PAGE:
Massachusetts General Hospital and Harvard Medical School
The American Thyroid Association has awarded a 2018 Research Grant to Miles Miller, PhD, principal investigator at the Massachusetts General Hospital Center for Systems Biology and Assistant Professor of Radiology at Harvard Medical School. Dr. Miller’s research project is titled “Co-opting tumor-associated macrophages in anaplastic thyroid cancer to enhance immune-checkpoint blockade response.”
Treatment of advanced metastatic cancer has seen a revolution over the last several years, as new therapeutic strategies have become successful at harnessing the power of the immune system to durably attack malignant and mutated cancer cells. Immune-checkpoint blockade therapies targeting programmed-death 1 (PD1) signaling on T-cells have been successful in the treatment of solid cancers, including heavily mutated melanomas and lung cancers. Unfortunately, these treatments only work in a fraction of patients, and resistance is often associated with the presence of a type of tumor-promoting immune cell: the tumor-associated macrophage. Highly aggressive anaplastic thyroid cancers (ATC) can contain extremely high levels of these macrophages, which may be why drug resistance is so common in these cancers.
Although ATC represents less than 10% of thyroid malignancies worldwide, it contributes to a disproportionately high fraction of deaths from thyroid cancer, ranging from 15 to 50% by some estimates. Ongoing clinical trials are testing PD1-targeted immunotherapy, but initial indications suggest large numbers of patients will not see durable responses. Thus, a clear need exists to understand the mechanisms: Why doesn’t ATC respond better to immune-checkpoint blockade or to other advanced biologic therapies? New strategies against the disease are urgently needed.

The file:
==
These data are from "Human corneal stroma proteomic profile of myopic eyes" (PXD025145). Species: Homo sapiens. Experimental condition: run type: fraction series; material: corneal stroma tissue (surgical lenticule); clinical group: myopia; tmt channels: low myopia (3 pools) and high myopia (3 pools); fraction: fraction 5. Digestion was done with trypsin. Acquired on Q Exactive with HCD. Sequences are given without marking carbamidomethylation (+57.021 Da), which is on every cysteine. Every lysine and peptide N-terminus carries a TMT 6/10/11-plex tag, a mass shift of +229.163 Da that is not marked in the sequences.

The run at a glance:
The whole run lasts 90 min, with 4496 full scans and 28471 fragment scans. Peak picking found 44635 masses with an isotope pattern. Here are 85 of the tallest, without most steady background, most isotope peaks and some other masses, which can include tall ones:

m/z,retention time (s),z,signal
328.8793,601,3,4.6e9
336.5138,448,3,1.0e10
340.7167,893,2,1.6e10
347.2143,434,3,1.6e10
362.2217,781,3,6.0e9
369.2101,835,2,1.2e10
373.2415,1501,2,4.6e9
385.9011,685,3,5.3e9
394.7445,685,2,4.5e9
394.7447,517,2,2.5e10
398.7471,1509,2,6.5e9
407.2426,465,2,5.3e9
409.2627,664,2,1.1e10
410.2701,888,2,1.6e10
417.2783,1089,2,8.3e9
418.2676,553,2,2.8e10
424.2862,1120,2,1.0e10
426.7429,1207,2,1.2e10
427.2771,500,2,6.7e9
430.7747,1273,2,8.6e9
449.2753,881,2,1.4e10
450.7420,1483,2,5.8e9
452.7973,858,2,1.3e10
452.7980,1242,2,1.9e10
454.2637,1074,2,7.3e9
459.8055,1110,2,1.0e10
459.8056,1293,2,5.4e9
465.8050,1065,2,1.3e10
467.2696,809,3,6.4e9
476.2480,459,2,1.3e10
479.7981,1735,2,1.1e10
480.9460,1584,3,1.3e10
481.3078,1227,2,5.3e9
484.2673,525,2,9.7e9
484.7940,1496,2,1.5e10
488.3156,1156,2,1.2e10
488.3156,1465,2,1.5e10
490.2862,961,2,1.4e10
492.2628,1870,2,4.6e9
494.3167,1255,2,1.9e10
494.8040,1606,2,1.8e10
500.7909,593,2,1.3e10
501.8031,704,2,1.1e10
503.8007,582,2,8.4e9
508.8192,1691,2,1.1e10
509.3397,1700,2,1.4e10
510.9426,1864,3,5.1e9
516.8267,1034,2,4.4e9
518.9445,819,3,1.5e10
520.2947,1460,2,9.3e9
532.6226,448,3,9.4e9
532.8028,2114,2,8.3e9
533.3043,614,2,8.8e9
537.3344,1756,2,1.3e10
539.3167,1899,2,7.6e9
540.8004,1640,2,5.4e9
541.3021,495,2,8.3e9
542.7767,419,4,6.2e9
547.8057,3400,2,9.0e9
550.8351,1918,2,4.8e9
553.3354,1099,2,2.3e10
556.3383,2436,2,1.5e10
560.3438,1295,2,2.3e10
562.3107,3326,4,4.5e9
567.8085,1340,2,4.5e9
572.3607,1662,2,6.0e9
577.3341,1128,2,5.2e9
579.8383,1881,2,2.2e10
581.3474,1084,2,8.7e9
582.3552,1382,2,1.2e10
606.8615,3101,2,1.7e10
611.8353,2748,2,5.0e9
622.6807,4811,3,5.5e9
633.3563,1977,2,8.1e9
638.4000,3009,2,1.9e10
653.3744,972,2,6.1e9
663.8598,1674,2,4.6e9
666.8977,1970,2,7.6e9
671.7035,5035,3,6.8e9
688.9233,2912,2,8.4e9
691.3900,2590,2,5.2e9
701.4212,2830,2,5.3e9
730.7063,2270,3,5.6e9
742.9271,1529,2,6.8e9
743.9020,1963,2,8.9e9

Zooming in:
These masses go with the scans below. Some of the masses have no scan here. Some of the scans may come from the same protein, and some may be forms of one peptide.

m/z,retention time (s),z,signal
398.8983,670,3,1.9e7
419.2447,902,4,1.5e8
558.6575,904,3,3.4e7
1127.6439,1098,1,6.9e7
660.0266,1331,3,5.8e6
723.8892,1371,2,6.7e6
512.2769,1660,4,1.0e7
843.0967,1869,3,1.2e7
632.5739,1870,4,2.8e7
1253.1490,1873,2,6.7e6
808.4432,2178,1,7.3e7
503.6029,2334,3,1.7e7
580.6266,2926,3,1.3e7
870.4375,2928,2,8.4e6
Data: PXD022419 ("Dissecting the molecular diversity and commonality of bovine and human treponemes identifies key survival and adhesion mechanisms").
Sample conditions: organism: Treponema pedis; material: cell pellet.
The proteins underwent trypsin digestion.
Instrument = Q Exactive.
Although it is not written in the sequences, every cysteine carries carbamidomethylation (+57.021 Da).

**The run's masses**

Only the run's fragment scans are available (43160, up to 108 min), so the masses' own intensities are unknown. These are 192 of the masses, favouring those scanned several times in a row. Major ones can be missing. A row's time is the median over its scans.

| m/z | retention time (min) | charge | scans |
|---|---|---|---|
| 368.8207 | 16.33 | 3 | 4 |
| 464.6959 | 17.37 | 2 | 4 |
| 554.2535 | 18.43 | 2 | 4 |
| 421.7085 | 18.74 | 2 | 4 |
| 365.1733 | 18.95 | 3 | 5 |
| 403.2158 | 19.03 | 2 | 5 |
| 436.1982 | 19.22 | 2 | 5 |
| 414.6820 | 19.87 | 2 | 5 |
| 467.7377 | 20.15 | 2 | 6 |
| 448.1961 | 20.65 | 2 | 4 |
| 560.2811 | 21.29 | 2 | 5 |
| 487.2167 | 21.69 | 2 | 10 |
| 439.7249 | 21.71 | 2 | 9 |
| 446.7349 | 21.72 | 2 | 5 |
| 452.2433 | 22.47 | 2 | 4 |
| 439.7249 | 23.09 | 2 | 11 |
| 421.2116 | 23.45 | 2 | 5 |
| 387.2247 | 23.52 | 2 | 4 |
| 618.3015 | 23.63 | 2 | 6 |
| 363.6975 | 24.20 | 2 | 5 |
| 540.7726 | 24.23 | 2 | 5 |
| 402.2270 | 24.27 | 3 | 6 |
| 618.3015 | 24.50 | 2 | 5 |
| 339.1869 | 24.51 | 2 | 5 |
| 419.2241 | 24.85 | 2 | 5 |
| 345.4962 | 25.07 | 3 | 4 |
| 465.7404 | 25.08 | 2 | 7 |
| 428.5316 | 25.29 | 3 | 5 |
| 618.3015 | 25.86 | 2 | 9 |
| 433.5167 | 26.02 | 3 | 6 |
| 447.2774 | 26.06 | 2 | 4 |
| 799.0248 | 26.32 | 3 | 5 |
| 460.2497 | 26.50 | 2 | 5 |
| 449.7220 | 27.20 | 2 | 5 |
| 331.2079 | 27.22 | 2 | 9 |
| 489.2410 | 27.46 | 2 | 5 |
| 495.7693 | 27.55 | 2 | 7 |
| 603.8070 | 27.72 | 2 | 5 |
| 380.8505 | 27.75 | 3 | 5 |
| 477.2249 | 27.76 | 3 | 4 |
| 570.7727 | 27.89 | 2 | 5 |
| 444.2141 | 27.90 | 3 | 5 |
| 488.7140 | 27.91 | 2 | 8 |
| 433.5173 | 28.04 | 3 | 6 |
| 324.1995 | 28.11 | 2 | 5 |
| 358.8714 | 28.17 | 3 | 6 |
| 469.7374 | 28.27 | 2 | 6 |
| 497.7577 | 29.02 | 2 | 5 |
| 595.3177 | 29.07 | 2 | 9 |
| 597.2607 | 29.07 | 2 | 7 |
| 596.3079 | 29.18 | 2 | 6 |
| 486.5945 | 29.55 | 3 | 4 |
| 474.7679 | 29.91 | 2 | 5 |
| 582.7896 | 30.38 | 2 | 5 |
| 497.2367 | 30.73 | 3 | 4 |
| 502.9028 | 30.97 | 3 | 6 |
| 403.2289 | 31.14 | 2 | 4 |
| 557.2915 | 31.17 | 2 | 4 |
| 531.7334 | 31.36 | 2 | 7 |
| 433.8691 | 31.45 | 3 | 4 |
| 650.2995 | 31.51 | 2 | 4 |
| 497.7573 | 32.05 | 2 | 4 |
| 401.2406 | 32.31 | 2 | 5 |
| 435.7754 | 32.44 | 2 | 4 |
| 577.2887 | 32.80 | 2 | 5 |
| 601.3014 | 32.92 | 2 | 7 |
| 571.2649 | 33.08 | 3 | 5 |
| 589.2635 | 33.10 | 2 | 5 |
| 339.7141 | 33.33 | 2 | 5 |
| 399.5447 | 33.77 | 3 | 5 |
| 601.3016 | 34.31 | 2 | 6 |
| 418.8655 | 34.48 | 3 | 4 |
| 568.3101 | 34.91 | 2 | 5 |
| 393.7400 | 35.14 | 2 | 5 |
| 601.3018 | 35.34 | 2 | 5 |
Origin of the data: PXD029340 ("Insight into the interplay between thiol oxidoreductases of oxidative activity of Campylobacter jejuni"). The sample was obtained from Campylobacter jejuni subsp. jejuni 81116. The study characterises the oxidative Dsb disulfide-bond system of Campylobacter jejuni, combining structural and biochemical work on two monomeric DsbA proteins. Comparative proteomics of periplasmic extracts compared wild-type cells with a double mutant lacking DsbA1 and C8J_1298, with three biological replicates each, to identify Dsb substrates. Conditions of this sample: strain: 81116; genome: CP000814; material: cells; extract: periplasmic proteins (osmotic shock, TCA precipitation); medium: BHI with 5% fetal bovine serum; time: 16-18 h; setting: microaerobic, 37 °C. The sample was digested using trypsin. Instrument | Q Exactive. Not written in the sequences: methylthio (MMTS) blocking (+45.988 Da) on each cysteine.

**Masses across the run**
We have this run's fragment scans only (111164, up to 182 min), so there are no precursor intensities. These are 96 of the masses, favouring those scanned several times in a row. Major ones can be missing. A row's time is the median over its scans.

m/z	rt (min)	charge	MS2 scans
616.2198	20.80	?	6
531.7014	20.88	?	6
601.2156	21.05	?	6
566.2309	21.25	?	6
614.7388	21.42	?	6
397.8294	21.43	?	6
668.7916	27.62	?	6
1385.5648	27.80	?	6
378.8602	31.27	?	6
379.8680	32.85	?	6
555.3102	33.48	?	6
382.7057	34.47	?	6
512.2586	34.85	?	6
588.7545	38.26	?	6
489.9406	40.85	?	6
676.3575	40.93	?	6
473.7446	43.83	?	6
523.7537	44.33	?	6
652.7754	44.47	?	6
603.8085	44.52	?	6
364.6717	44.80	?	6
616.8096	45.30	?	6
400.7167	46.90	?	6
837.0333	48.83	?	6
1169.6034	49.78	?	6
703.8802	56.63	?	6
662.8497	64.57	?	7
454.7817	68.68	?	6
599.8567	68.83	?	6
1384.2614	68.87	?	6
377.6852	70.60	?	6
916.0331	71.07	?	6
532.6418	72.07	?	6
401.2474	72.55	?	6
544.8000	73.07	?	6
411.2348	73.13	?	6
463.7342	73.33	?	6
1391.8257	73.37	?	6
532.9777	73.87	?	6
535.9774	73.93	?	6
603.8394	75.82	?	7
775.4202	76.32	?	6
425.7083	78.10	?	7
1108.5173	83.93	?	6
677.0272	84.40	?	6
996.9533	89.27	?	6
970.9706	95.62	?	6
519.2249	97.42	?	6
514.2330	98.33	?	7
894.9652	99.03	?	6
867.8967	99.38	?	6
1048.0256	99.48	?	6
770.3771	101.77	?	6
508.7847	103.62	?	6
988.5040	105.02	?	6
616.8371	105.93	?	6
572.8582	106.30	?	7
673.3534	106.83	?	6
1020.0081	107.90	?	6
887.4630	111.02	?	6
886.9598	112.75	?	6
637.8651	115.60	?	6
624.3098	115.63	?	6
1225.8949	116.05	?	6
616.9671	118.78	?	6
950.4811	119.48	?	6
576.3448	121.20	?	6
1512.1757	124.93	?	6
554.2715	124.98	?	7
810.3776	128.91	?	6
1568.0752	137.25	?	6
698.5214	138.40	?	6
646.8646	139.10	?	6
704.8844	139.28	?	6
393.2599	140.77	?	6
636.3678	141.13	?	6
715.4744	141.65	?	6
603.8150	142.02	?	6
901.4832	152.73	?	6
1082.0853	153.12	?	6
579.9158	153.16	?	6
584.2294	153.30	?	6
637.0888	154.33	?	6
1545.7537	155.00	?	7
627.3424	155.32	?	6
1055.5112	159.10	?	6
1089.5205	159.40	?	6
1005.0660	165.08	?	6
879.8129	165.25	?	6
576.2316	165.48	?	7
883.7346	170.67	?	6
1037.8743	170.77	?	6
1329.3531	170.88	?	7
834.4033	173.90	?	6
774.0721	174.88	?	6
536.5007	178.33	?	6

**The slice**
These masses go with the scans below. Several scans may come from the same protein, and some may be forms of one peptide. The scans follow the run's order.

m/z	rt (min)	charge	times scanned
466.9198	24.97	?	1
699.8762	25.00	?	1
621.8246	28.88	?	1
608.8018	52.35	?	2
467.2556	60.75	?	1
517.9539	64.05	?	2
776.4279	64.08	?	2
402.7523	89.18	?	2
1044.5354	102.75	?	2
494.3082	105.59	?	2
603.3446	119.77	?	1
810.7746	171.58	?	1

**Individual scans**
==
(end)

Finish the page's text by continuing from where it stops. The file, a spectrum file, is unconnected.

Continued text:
This project will bring together new techniques for simultaneously imaging the delivery and action of biologics in tumors in vivo, combined with expertise in mouse models of metastatic thyroid cancer, to offer fundamental, mechanistic knowledge of how specific drugs work or fail in ATC. Strikingly little is known about how much of a given drug accumulates in ATC, what the heterogeneity of drug accumulation is across primary tumors and metastases, and how drug exposure ultimately impacts response or nonresponse.
Dr. Miller’s laboratory recently discovered that tumor-associated macrophages critically influence the delivery and action of biologic therapies (including PD1-targeted drugs) and may be co-opted to synergistically improve drug response. ATC shows special promise for this approach, as macrophages outnumber tumor cells themselves in some ATC cases. New unpublished findings reveal ATC-macrophage content can increase substantially with targeted therapy. Dr. Miller’s approach promises to clarify the relationships between drug exposure and trajectories of cell response or resistance, which are monitored over time using fluorescent readouts of immune activity and tumor-cell killing. Dr. Miller hypothesizes that variability in local macrophage levels will play a key role in mediated drug response, especially at sites of metastasis, and aims to test whether combination treatments can repurpose macrophages for enhancing treatment efficacy.
This project will leverage the recent discoveries of Miller’s lab into the function and therapeutic potential of tumor-associated macrophages, along with expertise and compelling new observations from Sareh Parangi, MD, Director of the MGH Thyroid Cancer Research Laboratory, who for over a decade has developed and tested treatment strategies in an impressive array of advanced, preclinical, metastatic thyroid cancer models.